rom clear decisions being made. It’s the lightbulb moment that does the trick, allowing an entryway toward a knowledge of what is great in ordinary people; not unlike that shiny Oscar Wilde quote that pops into my mind, unbidden, whenever I dare to probe that territory some may call identity: Man is least himself when he talks in his own person. Give him a mask, and he will tell you the truth.


At the nexus of my childhood years, just before the heavy burdens of \’socialisation’/ were beginning to make themselves known, I had taken it upon myself, created a personal tradition which I could return to at any time to find equanimity—that being the watching of Thumbelina. The purpose of the Disney model requires you to do just one thing, which is to press play. From there on out the product can provide a few reliable effects: an all-encompassing, two-dimensional emotional dialectic that shields you from the soporifics of the new world and breeds an aesthetic intolerance. She is an animated woman on a mission, what some might call relatable. Nothing bad that happens can ever remain unresolved in the swamp of narrative, or so the movie (and others) gingerly promised. This phenom was shared with my childhood best friend, a long-haired girl with apparently untapped reservoirs of energy (and who would almost certainly be diagnosed with ADHD if raised in a time like ours, where [millennial] parents are apparently more likely to watch cartoons than children), a girl who was often joining me in these repeat viewings, and agreed that any opportunity to rewatch was good news. Prior to my addiction to quick turnaround social media apps and shit-talking, we were able to milk so much meaning out of that one film that I kept myself satisfied for years. In retrospect, however, I’ve discovered that it was not the uncut gem I’d made it out to be, it could actually be disputed that the movie is horrifically bad, some would argue that nothing left on this gay earth could possibly extenuate Thumbelina from being sold off as shares and never looked at again. A look at Rotten Tomatoes would reveal an ungenerous score of 3.3 per cent—and unlike some kind of modern equivalent—Frozen, maybe—the animation was, upon release, widely panned.

Still, whatever faults it may have had, it’s superficiality or lo fidelity, just weren’t important in the mind of this reprieved juvenile. Not surprising given I was five. There were no inner critics, ready to stand overhead and serve out ultimatums. There was no metacritic as far as I was aware. I had a small list of conditions that needed to be met and this satisfied the brief. Whatever conflicts experienced by this tiny and illegal woman throughout the film are tied up neatly at its closure, confirmation is delivered, and I would always feel a surge of euphoria or validation upon seeing her become the girl with the most cake.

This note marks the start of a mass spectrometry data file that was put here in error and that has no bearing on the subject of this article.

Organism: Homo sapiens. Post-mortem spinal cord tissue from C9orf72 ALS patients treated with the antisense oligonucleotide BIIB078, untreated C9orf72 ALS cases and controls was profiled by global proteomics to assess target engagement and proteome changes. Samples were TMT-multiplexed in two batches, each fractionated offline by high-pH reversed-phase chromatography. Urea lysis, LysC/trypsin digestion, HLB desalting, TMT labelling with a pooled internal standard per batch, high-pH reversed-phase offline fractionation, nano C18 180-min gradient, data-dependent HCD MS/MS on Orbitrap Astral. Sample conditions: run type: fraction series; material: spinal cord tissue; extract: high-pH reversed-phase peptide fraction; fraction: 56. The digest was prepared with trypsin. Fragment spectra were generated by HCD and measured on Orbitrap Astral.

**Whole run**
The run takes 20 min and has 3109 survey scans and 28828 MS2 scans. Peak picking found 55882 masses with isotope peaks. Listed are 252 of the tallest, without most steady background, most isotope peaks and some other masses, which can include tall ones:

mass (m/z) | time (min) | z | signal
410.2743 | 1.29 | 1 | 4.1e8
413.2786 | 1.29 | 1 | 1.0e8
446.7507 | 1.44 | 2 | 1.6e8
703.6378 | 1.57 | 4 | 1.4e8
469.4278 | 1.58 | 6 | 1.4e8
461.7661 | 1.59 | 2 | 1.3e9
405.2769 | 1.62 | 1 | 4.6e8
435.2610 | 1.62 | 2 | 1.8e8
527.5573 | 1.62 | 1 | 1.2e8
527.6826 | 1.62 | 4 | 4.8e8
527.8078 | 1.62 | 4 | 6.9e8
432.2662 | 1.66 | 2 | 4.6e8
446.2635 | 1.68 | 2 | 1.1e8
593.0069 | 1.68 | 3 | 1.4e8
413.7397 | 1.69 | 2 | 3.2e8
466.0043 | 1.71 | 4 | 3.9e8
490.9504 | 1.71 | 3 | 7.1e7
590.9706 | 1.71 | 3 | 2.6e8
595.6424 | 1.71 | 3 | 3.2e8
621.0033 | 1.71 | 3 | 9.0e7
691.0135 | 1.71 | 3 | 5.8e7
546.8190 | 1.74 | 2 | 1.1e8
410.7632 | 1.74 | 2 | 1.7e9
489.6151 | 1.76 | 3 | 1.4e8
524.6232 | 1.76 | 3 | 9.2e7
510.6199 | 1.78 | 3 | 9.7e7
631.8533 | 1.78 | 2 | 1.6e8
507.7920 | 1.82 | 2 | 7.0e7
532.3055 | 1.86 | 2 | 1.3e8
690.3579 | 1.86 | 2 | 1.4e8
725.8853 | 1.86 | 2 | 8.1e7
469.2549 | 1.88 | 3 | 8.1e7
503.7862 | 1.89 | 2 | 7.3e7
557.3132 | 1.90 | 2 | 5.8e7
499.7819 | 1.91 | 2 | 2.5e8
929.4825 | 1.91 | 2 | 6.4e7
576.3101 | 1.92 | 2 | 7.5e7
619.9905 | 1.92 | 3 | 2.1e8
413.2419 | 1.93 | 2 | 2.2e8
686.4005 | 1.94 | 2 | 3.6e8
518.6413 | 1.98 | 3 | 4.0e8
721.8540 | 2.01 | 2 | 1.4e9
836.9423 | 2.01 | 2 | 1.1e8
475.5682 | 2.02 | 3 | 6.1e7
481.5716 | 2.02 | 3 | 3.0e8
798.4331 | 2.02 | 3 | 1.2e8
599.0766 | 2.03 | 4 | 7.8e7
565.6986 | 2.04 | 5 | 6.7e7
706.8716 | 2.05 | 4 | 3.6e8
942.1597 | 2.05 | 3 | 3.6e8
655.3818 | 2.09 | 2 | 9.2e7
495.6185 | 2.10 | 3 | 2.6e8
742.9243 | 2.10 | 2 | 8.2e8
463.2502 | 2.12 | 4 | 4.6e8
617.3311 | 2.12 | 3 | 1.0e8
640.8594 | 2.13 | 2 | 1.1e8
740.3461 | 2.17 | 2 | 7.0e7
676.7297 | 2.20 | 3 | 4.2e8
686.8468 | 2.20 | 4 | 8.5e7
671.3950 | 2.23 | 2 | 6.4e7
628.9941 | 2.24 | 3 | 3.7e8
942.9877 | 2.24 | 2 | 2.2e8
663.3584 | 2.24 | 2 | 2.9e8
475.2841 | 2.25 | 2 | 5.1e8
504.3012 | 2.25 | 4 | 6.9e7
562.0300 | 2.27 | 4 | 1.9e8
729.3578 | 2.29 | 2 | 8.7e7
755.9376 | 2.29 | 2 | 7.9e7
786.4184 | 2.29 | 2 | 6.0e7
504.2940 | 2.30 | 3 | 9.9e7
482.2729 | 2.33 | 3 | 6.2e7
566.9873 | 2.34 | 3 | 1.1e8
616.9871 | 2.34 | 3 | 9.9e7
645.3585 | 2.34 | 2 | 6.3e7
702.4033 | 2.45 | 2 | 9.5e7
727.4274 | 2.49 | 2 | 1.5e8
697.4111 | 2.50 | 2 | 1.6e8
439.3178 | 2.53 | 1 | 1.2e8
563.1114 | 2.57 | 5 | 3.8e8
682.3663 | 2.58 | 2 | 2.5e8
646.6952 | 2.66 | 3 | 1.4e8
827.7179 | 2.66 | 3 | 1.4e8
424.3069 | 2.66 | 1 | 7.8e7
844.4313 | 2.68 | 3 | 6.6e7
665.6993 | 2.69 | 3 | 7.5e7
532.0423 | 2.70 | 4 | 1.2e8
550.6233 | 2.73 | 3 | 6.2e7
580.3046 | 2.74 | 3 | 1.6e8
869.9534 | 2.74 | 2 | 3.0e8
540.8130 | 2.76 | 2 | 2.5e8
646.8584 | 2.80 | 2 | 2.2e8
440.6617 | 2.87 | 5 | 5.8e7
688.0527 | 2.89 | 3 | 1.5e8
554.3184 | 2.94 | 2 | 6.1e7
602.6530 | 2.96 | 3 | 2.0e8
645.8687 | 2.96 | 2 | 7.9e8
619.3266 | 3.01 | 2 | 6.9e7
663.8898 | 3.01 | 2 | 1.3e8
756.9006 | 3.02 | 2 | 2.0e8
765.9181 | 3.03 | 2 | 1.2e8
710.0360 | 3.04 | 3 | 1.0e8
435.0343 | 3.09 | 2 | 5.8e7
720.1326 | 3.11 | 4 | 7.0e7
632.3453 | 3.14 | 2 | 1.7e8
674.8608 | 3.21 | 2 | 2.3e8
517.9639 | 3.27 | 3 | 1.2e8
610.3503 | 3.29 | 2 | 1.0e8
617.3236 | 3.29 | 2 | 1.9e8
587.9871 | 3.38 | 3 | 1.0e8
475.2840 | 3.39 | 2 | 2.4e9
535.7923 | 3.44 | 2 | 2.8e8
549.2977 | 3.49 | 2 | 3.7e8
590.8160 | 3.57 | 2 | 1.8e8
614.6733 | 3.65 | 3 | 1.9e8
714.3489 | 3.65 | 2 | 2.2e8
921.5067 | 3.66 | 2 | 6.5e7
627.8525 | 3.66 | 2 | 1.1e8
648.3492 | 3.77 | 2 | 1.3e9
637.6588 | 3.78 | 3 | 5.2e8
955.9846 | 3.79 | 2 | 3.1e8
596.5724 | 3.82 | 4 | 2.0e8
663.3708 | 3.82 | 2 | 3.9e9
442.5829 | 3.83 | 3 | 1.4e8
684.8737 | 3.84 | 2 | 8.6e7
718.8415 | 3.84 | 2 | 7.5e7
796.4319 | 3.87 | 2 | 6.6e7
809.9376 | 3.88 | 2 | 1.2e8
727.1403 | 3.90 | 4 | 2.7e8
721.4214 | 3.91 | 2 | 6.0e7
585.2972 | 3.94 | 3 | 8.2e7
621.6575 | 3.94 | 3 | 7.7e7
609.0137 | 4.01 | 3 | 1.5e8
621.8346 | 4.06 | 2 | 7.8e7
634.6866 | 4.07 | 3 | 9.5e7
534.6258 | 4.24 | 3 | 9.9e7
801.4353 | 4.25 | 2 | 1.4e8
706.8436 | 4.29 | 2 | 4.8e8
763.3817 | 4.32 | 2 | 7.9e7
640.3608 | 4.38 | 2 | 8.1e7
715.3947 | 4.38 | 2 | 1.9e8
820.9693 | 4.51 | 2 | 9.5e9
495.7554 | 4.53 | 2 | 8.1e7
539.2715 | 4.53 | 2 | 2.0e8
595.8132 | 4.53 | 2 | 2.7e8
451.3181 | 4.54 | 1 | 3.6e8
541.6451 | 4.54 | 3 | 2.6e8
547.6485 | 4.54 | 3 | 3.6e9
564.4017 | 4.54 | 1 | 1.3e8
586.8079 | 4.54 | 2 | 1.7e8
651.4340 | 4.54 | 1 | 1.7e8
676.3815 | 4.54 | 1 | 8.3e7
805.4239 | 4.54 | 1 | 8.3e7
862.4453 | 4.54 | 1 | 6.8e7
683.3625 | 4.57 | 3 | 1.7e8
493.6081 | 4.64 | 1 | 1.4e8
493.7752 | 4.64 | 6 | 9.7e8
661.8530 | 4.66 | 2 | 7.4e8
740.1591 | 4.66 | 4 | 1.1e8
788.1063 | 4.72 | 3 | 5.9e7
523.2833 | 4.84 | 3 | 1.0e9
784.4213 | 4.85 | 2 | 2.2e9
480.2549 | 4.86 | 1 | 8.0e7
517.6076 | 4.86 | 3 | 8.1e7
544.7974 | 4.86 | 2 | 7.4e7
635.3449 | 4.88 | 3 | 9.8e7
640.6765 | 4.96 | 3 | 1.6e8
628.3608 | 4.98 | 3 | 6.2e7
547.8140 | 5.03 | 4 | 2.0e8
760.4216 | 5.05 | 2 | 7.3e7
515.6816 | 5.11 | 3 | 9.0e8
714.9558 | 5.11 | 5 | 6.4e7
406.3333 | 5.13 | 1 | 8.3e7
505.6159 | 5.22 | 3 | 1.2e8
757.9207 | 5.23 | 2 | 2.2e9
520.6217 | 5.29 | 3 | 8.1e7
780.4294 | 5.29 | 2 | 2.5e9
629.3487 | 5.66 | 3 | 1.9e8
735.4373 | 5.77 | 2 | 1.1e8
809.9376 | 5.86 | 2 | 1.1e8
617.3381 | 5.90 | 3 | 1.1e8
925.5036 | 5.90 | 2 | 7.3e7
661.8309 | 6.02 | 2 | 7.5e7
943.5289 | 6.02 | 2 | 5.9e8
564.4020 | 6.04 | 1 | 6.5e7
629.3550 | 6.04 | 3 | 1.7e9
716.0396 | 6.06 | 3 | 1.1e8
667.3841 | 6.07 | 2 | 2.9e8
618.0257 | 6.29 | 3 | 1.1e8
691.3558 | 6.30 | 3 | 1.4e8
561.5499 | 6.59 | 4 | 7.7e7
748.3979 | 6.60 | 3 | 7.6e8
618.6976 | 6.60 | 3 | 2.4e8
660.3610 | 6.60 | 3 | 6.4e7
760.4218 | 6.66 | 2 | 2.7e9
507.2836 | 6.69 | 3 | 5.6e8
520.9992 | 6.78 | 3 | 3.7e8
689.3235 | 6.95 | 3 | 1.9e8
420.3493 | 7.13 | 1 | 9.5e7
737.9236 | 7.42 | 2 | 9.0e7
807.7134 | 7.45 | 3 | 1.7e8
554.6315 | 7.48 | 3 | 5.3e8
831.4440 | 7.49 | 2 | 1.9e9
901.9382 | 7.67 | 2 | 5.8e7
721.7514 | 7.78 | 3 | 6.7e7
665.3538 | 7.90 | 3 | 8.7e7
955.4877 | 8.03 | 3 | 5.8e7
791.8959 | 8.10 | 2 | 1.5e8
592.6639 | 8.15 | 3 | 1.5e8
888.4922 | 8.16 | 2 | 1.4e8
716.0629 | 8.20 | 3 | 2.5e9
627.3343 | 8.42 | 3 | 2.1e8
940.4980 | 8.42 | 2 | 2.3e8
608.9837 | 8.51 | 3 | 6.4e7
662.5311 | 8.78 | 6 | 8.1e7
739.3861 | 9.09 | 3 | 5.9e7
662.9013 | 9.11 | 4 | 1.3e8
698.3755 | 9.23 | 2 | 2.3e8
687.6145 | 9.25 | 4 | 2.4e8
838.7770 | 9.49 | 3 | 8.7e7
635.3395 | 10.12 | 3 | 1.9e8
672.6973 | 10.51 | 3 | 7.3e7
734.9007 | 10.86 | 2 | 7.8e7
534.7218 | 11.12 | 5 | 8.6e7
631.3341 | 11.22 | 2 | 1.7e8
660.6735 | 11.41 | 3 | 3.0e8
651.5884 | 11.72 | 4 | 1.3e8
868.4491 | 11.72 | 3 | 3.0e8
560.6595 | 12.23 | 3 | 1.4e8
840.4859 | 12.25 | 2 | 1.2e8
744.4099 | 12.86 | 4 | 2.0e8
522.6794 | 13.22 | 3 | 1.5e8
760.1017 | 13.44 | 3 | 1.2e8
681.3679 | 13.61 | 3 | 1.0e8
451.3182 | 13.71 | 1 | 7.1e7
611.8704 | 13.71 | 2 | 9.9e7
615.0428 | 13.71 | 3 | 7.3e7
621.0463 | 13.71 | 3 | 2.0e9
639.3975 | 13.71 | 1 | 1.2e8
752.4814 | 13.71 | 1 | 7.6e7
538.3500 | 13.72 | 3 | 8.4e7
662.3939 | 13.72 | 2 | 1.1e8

These anecdotes about stereotypical girly interests are common among a few demographics particularly, whether you’re a nonbinary person or trans woman or high-maintenance bottom or simply all of the above. Given we are living in revolutionary times, one can potentially satisfy each. In TV slots dedicated to understanding the ‘new’ trans phenomenon, it’s common to see young women, transformed by HRT and years of sanguine preparation, offering these lines freely, and sometimes not so much. Anyone could become over-anxious just imagining the mental hula hoops done to land upon the most palatable angle, the public relations manager within slamming his ruler down on the table and screaming. How does one explain to middle Australia that some boys, or so they exist then, decide to give up the most coveted social position of all and start willing their parents for hormone replacement therapy and a boob job? It’s a conservative’s wet dream, or nightmare, I can’t quite tell which. You start at the beginning of your life and work towards something forced, conclusive, irrespective of chance, never daring to appear nonlinear, identifying the path of least resistance so that it might be travelled down cautiously, hoping that acceptance can be found in the form of a TV package that has been scripted, crossed out, rewritten and performed to an imaginary audience. Others, too, feel alienated by this blunt and unsophisticated attempt at commonality. The sad quest for acceptance may just prohibit any kind of difference. All that work to escape a binary, all that pressure forging a glamorous battering ram only to be rudely confronted by freaks, deadbeats and haters waiting on the other end, a paradox smartly articulated by Alex Gallagher in The Guardian. Not everyone knows, that is to say, we actually all aren’t collectively expressing our desire for genital surgery from infancy, as gorg as that would sound, much as my pithy boob-job comment suggests, as much as right-wingers at The Australian would like to believe. But there’s an affinity to the idea of ‘girlhood’ preserved therein that is continually overshadowed by the subliminal hyper-masculinity of American (and therefore Australian) cultural power, as overreaching as it always impossibly is, and these memories recall a passage from exquisite Mariposa—the novel by Fiona Alison Duncan—reminding us: